Google 'moonshots' increasingly expensive

Starry-eyed projects like driverless cars, wearables and connectivity balloons carry hefty tab

google car mountain view
Credit: Google

When Google parent company Alphabet Inc. reported yesterday that its first-quarter earnings didn't hit Wall Street's expectations, execs laid the blame directly at the feet of the company's so-called moonshot projects.

Yep, those sometimes seemingly out-there projects, like autonomous cars, high-tech medical devices, smart clothes and smart home devices are interesting -- but they're not cheap.

And that's dragging down Alphabet's financials.

Google reported that its first-quarter revenue came in at $20.26 billion; the company is still making money. However, that was about $120 million less than expected.

"Our Q1 results represent a tremendous start to the year with 17% revenue growth year on year and 23% growth on a constant currency basis," said Ruth Porat, chief financial officer of Alphabet, in a written statement. "We're thoughtfully pursuing big bets and building exciting new technologies, in Google and our Other Bets, that position us well for long-term growth."

Those Other Bets are better known as Google's moonshots.

The company also noted that its moonshots -- which stray far from core money makers like search and Android to things like Google Fiber, Google X, Internet connectivity balloons and wearables -- showed $166 million in revenue for the first quarter of 2016. That's up from $80 million for the last quarter of 2015.

However, Google also reported that those longer-term projects, which had an operating loss of $633 million in 2015's fourth quarter, showed an operating loss of $802 million this past quarter.

The company did not break out numbers for the individual projects, so it's not clear how much money is going into driverless cars compared to smart home devices.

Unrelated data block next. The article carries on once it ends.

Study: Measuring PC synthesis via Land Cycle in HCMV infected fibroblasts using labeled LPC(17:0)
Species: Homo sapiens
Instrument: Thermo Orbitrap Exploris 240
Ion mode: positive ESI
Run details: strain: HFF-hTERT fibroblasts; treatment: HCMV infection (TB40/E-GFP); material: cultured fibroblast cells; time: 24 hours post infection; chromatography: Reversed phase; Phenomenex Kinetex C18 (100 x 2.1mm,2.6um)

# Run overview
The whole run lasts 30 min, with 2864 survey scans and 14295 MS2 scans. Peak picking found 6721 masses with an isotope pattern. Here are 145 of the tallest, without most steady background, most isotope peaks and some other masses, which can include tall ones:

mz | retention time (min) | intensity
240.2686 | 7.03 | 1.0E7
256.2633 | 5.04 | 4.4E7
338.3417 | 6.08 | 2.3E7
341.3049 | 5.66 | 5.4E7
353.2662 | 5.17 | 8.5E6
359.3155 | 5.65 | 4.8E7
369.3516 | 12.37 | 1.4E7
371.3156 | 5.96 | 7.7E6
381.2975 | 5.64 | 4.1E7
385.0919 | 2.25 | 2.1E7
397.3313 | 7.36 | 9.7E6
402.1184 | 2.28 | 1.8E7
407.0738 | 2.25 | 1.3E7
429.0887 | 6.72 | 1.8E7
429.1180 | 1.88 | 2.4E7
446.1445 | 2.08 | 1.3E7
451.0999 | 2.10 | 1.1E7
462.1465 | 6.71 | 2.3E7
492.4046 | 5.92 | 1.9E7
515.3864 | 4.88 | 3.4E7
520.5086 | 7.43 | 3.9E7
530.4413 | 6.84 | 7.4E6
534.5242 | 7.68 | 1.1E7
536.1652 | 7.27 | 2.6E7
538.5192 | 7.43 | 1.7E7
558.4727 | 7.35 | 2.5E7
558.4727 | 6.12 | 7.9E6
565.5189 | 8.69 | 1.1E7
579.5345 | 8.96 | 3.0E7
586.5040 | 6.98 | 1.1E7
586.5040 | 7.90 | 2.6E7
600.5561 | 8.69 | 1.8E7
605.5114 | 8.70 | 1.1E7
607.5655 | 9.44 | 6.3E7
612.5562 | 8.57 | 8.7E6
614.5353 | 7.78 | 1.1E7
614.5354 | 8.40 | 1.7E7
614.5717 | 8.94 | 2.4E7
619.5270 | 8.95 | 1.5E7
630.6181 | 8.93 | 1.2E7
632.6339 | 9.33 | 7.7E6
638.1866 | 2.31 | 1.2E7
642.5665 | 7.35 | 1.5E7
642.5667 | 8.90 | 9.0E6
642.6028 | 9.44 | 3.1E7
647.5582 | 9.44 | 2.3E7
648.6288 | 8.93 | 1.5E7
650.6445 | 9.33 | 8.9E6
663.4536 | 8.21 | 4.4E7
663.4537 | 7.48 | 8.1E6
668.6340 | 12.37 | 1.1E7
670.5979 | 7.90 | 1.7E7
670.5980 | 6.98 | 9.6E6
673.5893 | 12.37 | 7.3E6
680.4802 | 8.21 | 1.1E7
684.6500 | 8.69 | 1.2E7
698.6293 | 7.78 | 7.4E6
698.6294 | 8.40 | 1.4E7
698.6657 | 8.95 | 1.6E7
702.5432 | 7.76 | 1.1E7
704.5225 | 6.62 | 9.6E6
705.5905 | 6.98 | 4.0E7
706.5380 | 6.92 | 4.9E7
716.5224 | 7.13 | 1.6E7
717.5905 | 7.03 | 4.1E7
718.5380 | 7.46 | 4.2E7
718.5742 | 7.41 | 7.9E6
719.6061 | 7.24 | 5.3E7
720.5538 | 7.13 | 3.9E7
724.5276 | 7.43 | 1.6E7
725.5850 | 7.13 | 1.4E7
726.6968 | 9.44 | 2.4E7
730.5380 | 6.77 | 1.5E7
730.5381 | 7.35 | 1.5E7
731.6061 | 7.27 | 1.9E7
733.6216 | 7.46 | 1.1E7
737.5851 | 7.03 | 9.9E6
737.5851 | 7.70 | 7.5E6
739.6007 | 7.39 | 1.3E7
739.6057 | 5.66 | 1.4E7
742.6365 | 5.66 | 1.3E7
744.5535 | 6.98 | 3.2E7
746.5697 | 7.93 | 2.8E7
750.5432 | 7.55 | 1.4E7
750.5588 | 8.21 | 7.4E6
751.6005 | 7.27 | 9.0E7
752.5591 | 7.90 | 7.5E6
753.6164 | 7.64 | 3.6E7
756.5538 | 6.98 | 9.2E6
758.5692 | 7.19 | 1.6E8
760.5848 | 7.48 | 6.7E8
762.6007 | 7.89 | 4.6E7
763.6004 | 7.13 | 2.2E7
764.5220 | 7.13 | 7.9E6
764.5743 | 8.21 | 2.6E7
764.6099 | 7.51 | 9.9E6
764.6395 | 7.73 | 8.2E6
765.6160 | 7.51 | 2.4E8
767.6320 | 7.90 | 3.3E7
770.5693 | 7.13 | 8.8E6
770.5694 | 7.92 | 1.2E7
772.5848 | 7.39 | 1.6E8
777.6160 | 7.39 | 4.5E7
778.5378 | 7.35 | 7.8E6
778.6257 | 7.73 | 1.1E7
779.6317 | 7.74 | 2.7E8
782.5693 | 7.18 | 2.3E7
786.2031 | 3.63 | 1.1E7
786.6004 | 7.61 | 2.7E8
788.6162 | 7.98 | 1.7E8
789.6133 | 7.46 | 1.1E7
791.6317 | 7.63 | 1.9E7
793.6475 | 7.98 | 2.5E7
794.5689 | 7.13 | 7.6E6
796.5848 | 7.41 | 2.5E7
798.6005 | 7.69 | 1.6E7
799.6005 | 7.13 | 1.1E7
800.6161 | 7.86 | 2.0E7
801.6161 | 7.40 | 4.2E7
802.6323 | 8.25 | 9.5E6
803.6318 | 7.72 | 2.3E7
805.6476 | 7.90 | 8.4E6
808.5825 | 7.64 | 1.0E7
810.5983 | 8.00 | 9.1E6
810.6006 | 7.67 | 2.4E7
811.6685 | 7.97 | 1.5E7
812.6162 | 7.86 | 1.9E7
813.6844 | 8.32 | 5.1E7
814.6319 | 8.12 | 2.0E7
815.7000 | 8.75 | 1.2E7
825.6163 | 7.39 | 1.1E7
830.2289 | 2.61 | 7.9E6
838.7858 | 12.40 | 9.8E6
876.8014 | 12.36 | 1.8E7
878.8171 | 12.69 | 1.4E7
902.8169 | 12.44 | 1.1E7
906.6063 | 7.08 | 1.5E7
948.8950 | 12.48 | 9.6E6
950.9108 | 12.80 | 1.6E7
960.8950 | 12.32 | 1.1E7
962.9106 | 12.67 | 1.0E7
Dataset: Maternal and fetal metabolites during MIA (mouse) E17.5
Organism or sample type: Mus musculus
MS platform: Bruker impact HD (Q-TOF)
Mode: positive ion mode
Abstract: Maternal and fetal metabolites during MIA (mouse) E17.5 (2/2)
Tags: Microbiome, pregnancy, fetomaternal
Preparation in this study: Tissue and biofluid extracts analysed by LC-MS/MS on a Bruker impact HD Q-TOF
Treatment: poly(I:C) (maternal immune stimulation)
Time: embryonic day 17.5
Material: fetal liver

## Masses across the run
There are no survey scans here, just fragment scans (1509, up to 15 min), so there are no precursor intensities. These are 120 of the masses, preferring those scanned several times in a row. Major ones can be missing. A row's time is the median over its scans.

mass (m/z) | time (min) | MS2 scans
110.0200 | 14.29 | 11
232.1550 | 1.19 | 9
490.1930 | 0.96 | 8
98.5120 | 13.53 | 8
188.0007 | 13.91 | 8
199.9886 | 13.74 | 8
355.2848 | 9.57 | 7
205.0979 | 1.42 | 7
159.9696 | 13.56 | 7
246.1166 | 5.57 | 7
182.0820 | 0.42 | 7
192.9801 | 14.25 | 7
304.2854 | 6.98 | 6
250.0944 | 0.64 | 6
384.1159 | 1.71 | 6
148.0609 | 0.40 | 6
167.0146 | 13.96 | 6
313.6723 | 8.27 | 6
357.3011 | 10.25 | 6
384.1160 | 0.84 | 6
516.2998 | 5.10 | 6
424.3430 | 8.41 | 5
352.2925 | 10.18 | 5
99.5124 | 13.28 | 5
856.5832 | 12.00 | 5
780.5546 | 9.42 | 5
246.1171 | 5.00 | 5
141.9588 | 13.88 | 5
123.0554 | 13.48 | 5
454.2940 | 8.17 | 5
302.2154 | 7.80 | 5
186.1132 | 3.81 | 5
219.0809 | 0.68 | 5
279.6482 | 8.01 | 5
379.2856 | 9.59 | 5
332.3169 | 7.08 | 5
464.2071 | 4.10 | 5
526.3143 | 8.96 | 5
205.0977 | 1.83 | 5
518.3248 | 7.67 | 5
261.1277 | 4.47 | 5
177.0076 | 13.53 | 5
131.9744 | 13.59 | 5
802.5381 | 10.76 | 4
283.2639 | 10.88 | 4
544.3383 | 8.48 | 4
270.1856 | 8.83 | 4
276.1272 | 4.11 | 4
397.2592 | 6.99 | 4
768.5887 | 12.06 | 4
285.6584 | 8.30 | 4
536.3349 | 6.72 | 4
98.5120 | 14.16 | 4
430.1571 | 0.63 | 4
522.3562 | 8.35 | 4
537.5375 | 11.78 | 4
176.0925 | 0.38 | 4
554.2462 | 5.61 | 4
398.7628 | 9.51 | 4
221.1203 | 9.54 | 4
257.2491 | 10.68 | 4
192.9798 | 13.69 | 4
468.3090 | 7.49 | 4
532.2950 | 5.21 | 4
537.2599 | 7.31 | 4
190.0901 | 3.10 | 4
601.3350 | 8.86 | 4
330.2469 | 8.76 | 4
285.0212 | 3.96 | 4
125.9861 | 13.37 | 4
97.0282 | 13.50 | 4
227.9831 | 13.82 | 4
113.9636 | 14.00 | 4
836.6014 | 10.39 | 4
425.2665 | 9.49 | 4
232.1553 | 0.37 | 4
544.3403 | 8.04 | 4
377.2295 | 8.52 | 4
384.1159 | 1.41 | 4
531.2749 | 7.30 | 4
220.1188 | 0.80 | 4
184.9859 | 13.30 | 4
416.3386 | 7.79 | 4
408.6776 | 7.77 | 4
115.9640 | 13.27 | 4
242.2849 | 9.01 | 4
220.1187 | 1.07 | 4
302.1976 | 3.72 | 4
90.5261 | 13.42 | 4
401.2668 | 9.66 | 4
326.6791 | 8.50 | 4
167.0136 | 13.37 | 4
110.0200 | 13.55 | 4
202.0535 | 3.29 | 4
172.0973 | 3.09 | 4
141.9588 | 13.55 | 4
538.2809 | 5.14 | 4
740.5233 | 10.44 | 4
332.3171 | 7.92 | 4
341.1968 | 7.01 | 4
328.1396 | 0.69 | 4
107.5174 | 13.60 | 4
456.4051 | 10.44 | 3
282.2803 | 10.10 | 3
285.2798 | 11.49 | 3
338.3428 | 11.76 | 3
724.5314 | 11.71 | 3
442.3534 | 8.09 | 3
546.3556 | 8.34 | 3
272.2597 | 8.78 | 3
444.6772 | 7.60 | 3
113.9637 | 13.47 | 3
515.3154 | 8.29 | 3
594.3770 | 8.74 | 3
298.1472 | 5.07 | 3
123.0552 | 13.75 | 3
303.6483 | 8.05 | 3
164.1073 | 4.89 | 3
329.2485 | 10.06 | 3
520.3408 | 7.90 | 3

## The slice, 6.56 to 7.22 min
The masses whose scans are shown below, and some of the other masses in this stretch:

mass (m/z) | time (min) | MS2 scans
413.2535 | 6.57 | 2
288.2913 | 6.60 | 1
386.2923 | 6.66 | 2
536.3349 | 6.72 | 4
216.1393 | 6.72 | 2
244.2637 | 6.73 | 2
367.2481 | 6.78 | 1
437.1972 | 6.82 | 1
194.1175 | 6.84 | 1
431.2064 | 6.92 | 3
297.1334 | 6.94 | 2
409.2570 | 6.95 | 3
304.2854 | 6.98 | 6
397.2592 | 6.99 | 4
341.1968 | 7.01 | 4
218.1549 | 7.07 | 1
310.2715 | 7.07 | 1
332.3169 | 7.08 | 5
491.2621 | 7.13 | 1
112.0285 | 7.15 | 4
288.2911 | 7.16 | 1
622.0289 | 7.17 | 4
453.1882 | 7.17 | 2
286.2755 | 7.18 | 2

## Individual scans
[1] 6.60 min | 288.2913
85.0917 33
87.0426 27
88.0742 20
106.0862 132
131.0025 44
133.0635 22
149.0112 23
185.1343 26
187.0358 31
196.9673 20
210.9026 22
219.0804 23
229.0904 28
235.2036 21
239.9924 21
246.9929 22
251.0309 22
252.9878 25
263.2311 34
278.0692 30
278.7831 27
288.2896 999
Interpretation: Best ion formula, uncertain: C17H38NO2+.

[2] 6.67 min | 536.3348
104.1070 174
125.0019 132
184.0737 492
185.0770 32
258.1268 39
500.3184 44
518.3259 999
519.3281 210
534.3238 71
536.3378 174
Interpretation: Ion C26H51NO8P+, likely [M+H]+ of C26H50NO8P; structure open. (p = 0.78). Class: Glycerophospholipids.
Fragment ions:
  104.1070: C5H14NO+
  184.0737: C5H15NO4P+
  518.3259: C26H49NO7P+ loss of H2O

Judith Hurwitz, an analyst with Hurwitz & Associates, said it makes sense for Google to invest heavily in what could be future business ventures but it needs to do a better job of making up for those expenses.

"I think that it is great to spend some money on speculative inventions to both drive the brand and prepare for the future," she said. "However, they also have to be pragmatic about coming up with incremental offerings that will drive revenue in the short term."

For Jeff Kagan, an independent industry analyst, Alphabet needs to remind people why Google was split up and put under the Alphabet umbrella in the first place.

Just last year, Google went through a significant restructuring and went from being a standalone company to one of Alphabet's business units, focusing on core Internet-related businesses, including search, YouTube and Android.

That restructuring also allowed Google's big research projects to get their own executives to oversee the work, as well as have much greater attention and freedom.

"The theory was they would keep the faster growing Google core businesses separate from the speculative businesses," said Kagan. "Google is a successful company, but that does not mean everything they touch is successful. They throw ideas against the wall. Whatever sticks they build."

He added that he doubts many of Google's moonshot efforts will end up being profitable and those that are could take years to get there.

Patrick Moorhead, an analyst with Moor Insights & Strategy, said Google is fine spending big on its Other Bets right now, but investors could start complaining.

"I'm not concerned about Alphabet missing expectations," he said. "They had 23% revenue growth in constant currency, something that most tech companies would die for... Alphabet's moonshots would only become a problem if their core business suffers for an extended period of time."

While Moorhead said he's unsure about the future success of Google's Nest investment into smart home devices, as well as medical devices, the company is smart to take a leadership role in technological advances.

"Alphabet isn't a company in crisis and people shouldn't overthink what Wall Street thinks," he added.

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